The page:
But our trip back to the hotel was a different story. This would be our first introduction to the utter mayhem of rush hour Chennai tuk-tuk transportation. Bumper cars on methamphetamine even seems a weak equivalence.



We waved over a speeding tuk-tuk outside the fort.

“You give me 550 rupees from here to Raintree,” demanded the strident driver over the bubbling splutter of his tiny engine. “It very far, very hard, very bad traffic, very bad time, very…”

Having used an Uber tuk-tuk  on the outward journey, we had paid the going rate of 150 rupees for the run.



Heated negotiations commenced, but eventually, despite his disgust over having to temper his extortion, we set off with a 350-rupee compromise. From the outset he was an angry helmsman on a mission to appal and punish.

The trip was a head-long, nerve-wracking, nail-biting business. Most of it was spent hurtling toward on-coming buses and trucks on the wrong side of the road. The traffic was terrible and the air super-saturated with swirling, dense carbon monoxide fumes. We breathed through hankies to survive.



There was wild weaving, zigzagging around pedestrians and cyclists, spur-of-the-moment U-turns, slamming of brakes, insane overtaking manoeuvres, vicious revving of the food blender engine, speeding the wrong way down one-way streets, crossing pavements and shop fronts as short cuts…all accompanied by the infernal honking of the tuk-tuk horn. We held on for dear life.

Most amazingly (and this applied to tuk-tuks rides across southern India), there was never a single collision, not even the slightest bumper tap or paint scratch, even though they hurtled within millimetres of each other.  Tuk-tuk commanders are actually very good at what they do.


We made it back alive


At last, we screamed up St Mary’s Road the wrong way through tooting traffic and slammed to a jarring but welcome halt outside the Raintree.

That evening for dinner we strolled over to Chamiers Cafe, a hidden gem above the Anokhi boutique in the street behind the hotel. A charming, vintage-style oasis, it attracts an eclectic clientele of locals and serves delicious south Indian and European dishes.



Next morning, we enjoyed a magnificent buffet breakfast at the hotel before setting off to see a few more sites, starting with the impressive Kapaleeshwarar Temple on the western side of the city.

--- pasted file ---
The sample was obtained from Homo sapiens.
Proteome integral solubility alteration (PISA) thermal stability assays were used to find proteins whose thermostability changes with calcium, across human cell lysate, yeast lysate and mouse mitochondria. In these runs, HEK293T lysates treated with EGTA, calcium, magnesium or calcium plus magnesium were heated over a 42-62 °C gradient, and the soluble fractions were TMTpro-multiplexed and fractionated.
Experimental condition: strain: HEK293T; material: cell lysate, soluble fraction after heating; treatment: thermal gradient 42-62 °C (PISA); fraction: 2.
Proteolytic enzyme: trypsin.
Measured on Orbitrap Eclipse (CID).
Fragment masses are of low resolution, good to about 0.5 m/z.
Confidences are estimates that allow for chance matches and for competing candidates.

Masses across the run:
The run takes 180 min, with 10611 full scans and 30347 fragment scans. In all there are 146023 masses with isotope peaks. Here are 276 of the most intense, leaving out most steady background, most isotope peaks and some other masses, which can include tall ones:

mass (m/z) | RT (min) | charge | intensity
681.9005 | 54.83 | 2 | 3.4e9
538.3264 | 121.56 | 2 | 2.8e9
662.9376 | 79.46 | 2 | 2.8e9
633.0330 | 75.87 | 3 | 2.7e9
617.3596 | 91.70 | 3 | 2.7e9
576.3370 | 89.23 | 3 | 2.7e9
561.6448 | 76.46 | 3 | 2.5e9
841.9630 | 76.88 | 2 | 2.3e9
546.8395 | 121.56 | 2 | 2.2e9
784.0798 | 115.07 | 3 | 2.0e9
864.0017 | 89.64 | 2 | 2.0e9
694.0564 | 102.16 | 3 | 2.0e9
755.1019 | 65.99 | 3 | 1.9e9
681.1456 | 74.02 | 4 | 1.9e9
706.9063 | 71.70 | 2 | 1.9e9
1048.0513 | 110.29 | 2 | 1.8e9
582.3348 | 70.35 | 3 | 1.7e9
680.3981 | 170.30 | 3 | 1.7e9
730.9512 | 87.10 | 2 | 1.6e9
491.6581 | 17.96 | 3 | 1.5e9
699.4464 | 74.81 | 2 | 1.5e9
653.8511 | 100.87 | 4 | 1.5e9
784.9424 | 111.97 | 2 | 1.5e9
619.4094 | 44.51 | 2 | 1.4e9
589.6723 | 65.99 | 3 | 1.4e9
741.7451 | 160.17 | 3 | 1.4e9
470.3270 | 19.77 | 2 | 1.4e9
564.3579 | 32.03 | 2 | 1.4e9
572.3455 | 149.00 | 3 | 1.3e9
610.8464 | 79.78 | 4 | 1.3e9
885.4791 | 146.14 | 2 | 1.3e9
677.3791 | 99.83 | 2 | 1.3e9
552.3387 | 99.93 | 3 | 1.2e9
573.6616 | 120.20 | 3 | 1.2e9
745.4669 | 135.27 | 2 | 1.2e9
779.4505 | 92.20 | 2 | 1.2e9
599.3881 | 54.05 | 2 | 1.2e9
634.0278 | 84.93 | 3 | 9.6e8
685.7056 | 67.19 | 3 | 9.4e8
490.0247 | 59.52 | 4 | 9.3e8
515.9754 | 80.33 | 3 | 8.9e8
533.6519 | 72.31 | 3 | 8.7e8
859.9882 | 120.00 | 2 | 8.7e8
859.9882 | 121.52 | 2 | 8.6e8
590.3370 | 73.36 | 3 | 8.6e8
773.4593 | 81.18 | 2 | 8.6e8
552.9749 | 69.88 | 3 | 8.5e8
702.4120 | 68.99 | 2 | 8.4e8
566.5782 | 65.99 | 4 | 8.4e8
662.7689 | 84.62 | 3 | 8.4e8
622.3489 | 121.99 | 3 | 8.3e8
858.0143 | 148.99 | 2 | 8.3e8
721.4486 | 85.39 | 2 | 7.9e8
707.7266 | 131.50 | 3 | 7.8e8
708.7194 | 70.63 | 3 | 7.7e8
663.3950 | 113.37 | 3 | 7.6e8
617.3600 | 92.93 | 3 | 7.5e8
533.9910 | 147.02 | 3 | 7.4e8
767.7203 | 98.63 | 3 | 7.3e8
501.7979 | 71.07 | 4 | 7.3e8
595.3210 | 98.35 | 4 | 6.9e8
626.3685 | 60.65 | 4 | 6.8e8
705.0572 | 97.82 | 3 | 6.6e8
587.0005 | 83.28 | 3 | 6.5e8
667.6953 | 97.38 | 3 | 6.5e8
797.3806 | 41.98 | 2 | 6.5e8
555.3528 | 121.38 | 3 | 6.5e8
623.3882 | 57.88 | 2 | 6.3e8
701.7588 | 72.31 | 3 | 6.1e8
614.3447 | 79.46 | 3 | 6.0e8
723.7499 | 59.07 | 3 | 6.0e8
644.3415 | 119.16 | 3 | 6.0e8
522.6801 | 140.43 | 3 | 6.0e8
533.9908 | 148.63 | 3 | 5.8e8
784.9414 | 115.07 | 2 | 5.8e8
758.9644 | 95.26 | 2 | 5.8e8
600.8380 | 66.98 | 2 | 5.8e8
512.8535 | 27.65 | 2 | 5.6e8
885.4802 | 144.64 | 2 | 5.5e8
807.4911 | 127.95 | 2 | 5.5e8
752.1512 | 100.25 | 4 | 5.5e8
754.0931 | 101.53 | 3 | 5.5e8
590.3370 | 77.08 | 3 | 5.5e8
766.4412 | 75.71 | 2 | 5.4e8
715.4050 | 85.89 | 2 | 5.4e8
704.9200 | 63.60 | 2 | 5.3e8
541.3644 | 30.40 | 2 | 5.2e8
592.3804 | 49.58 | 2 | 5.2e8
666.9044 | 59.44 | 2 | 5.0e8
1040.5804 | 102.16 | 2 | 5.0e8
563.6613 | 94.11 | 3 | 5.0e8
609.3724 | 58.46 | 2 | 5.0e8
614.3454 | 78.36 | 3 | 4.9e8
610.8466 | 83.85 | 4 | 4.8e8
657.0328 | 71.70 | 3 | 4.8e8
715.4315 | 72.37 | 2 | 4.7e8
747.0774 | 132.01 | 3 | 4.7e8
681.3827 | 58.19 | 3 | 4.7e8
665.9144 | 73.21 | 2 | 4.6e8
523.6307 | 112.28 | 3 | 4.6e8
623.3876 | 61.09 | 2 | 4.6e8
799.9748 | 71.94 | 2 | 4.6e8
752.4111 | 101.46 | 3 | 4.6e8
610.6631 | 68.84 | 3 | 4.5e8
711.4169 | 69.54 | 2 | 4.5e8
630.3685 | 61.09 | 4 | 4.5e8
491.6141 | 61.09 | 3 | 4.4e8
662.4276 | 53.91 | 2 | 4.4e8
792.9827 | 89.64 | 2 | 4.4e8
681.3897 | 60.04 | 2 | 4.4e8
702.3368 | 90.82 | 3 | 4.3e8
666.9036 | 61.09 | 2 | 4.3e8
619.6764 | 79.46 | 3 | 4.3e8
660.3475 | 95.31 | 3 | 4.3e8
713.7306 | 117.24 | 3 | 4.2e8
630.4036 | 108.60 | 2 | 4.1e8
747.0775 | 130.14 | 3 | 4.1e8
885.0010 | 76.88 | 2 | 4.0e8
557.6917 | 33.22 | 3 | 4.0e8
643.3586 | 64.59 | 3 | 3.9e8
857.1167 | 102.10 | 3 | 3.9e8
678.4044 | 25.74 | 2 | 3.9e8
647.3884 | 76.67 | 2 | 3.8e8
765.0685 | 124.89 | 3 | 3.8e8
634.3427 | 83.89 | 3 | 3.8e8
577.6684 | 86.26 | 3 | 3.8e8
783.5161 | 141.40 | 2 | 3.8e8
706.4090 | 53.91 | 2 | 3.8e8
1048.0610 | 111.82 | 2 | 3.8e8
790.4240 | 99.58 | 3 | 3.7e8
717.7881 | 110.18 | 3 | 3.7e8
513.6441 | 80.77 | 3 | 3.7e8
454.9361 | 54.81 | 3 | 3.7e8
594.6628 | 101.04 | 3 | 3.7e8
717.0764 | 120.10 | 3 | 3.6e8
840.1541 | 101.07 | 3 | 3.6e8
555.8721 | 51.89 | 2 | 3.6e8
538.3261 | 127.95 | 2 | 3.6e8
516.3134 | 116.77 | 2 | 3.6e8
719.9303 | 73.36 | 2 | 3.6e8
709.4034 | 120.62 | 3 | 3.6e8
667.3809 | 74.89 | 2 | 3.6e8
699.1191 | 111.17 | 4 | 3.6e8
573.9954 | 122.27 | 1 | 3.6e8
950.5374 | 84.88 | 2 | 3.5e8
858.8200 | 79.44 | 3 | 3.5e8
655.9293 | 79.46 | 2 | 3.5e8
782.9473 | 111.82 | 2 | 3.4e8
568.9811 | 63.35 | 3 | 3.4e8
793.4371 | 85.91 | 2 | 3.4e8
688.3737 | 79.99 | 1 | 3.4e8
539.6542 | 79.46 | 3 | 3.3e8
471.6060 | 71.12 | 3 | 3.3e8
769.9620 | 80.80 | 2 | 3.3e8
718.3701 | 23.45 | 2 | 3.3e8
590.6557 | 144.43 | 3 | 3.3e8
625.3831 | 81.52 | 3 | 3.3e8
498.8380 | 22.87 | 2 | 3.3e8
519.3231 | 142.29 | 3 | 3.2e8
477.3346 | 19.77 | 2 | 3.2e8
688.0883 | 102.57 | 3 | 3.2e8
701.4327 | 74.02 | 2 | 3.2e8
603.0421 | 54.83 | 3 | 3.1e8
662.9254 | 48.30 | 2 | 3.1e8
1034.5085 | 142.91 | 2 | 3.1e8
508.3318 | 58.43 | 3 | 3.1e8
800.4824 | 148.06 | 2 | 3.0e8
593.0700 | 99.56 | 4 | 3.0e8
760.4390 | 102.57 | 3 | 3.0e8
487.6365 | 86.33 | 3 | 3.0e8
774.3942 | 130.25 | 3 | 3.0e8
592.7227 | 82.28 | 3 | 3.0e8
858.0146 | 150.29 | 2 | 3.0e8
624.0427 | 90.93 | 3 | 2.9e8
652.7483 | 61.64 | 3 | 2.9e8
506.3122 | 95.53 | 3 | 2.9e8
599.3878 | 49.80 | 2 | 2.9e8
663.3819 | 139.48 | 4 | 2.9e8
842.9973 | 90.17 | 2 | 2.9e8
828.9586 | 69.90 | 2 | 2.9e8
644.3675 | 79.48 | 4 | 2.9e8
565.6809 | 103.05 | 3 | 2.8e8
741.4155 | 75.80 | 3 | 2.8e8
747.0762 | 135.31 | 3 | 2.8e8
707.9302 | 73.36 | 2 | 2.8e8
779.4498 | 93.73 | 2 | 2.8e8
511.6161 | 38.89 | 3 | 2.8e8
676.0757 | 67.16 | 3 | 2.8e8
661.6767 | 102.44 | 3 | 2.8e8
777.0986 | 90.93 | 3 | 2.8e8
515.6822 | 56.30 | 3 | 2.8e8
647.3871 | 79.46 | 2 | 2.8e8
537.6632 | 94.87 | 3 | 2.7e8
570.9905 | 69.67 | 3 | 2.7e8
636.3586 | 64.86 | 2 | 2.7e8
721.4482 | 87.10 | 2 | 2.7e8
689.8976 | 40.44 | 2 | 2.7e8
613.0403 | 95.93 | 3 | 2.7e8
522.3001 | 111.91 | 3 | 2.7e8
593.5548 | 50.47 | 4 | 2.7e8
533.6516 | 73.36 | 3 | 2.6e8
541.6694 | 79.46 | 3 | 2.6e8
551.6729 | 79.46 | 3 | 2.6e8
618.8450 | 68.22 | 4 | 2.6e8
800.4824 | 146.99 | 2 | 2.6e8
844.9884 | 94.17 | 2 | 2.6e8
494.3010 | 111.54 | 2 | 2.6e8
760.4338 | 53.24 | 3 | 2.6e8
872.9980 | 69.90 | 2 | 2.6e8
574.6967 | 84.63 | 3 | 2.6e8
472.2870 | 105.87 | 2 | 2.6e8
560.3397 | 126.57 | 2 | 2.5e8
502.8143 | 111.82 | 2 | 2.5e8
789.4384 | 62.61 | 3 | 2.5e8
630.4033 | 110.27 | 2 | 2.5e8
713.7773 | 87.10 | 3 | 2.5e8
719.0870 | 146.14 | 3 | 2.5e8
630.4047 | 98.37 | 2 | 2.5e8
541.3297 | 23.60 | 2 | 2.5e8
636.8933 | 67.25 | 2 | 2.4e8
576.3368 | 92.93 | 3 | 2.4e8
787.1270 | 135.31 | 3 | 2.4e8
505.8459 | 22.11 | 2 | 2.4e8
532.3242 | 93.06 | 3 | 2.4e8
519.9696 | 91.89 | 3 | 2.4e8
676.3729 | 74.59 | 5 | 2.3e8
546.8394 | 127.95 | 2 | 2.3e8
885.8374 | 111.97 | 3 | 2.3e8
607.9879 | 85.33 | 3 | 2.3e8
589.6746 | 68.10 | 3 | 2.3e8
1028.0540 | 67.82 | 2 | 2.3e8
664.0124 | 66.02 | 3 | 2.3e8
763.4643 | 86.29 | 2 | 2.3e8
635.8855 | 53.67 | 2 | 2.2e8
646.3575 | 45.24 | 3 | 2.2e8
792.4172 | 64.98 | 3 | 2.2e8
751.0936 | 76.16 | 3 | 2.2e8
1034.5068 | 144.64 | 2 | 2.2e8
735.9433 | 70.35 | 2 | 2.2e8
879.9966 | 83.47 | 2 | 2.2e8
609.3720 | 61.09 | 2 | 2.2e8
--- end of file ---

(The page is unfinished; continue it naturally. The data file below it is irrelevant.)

Braving another tuk-tuk we were at the temple complex in about 15 minutes and fell in with the amiable street vendors peddling souvenirs and trinkets from colourful stalls.



Seemingly out of nowhere, there appeared a rangy young fella in an ‘80s Manchester United guernsey and pooh brown polyester strides, a man of indefinable demeanour.

An instant new buddy, he assured us he was the temple’s most experienced and trusted guide.

Why wouldn’t you engage such a chap, whose daily office was a profoundly sacred place, under the scrutiny of powerful, all-seeing Hindu deities?

You wouldn’t because he turned out to be a slippery swindler, a flim-flam man of the first order, and unfortunately, we were enticed on to his terrible temple ‘tour’.



Having taken our footwear and handing them to his deadpan sidekick in the shoe locker shop, he led us into the temple courtyard.

He started spouting tedious data about the Hindu pantheon and warned us to be ever respectful of the numerous temple deities.

“Please sir, if I may, allow me to take your photo from the best location,” he said, wrestling the Canon from my grasp. “You must take it from here to get the light just right on the holy temple.”

The light was wrong, we were truncated, the temple tilted – they were possibly the worst photos I had ever seen, the woeful lens work of a giddy toddler.

The tour went on, ever accompanied by the exceptionally dreary and nonsensical history spiel.



“I now require a kind offering of 500 rupees to pass into the next sanctum,” he declared. “This sum must be provided, as it goes to help the poor and disabled of my beloved land. That would be 500 from each of you. I will give it to the right officials.”

Overwhelmed with heart-rending visions of India’s most disadvantaged we coughed up the moola, which disappeared swiftly into his soiled trouser pocket.

“Over here are some priests,” he said indicating a motley quartet of rather languid chaps in cream robes, squatting by giant budgie cage with a deities them. “Would you like to say hello to them, and perhaps proffer a meagre stipend for their afternoon meal – say 300 rupee each?”



“Hello,” we said, and peeled off 200 to divvy up for samosas, and moved on.

Our purses grew lighter by the second.

“We now enter the most holy of areas in the complex,” he whispered. “Only Hindus can cross into the inner shrine where the high priests perform their rituals.

“Could you both now give me 500 rupees each and I, being a devout follower, will take it to the holy ones. Your gift will help maintain the temple.”

The day’s allocated cash now close to depleted, we watched him disappear into a swirl of incense and out of sight.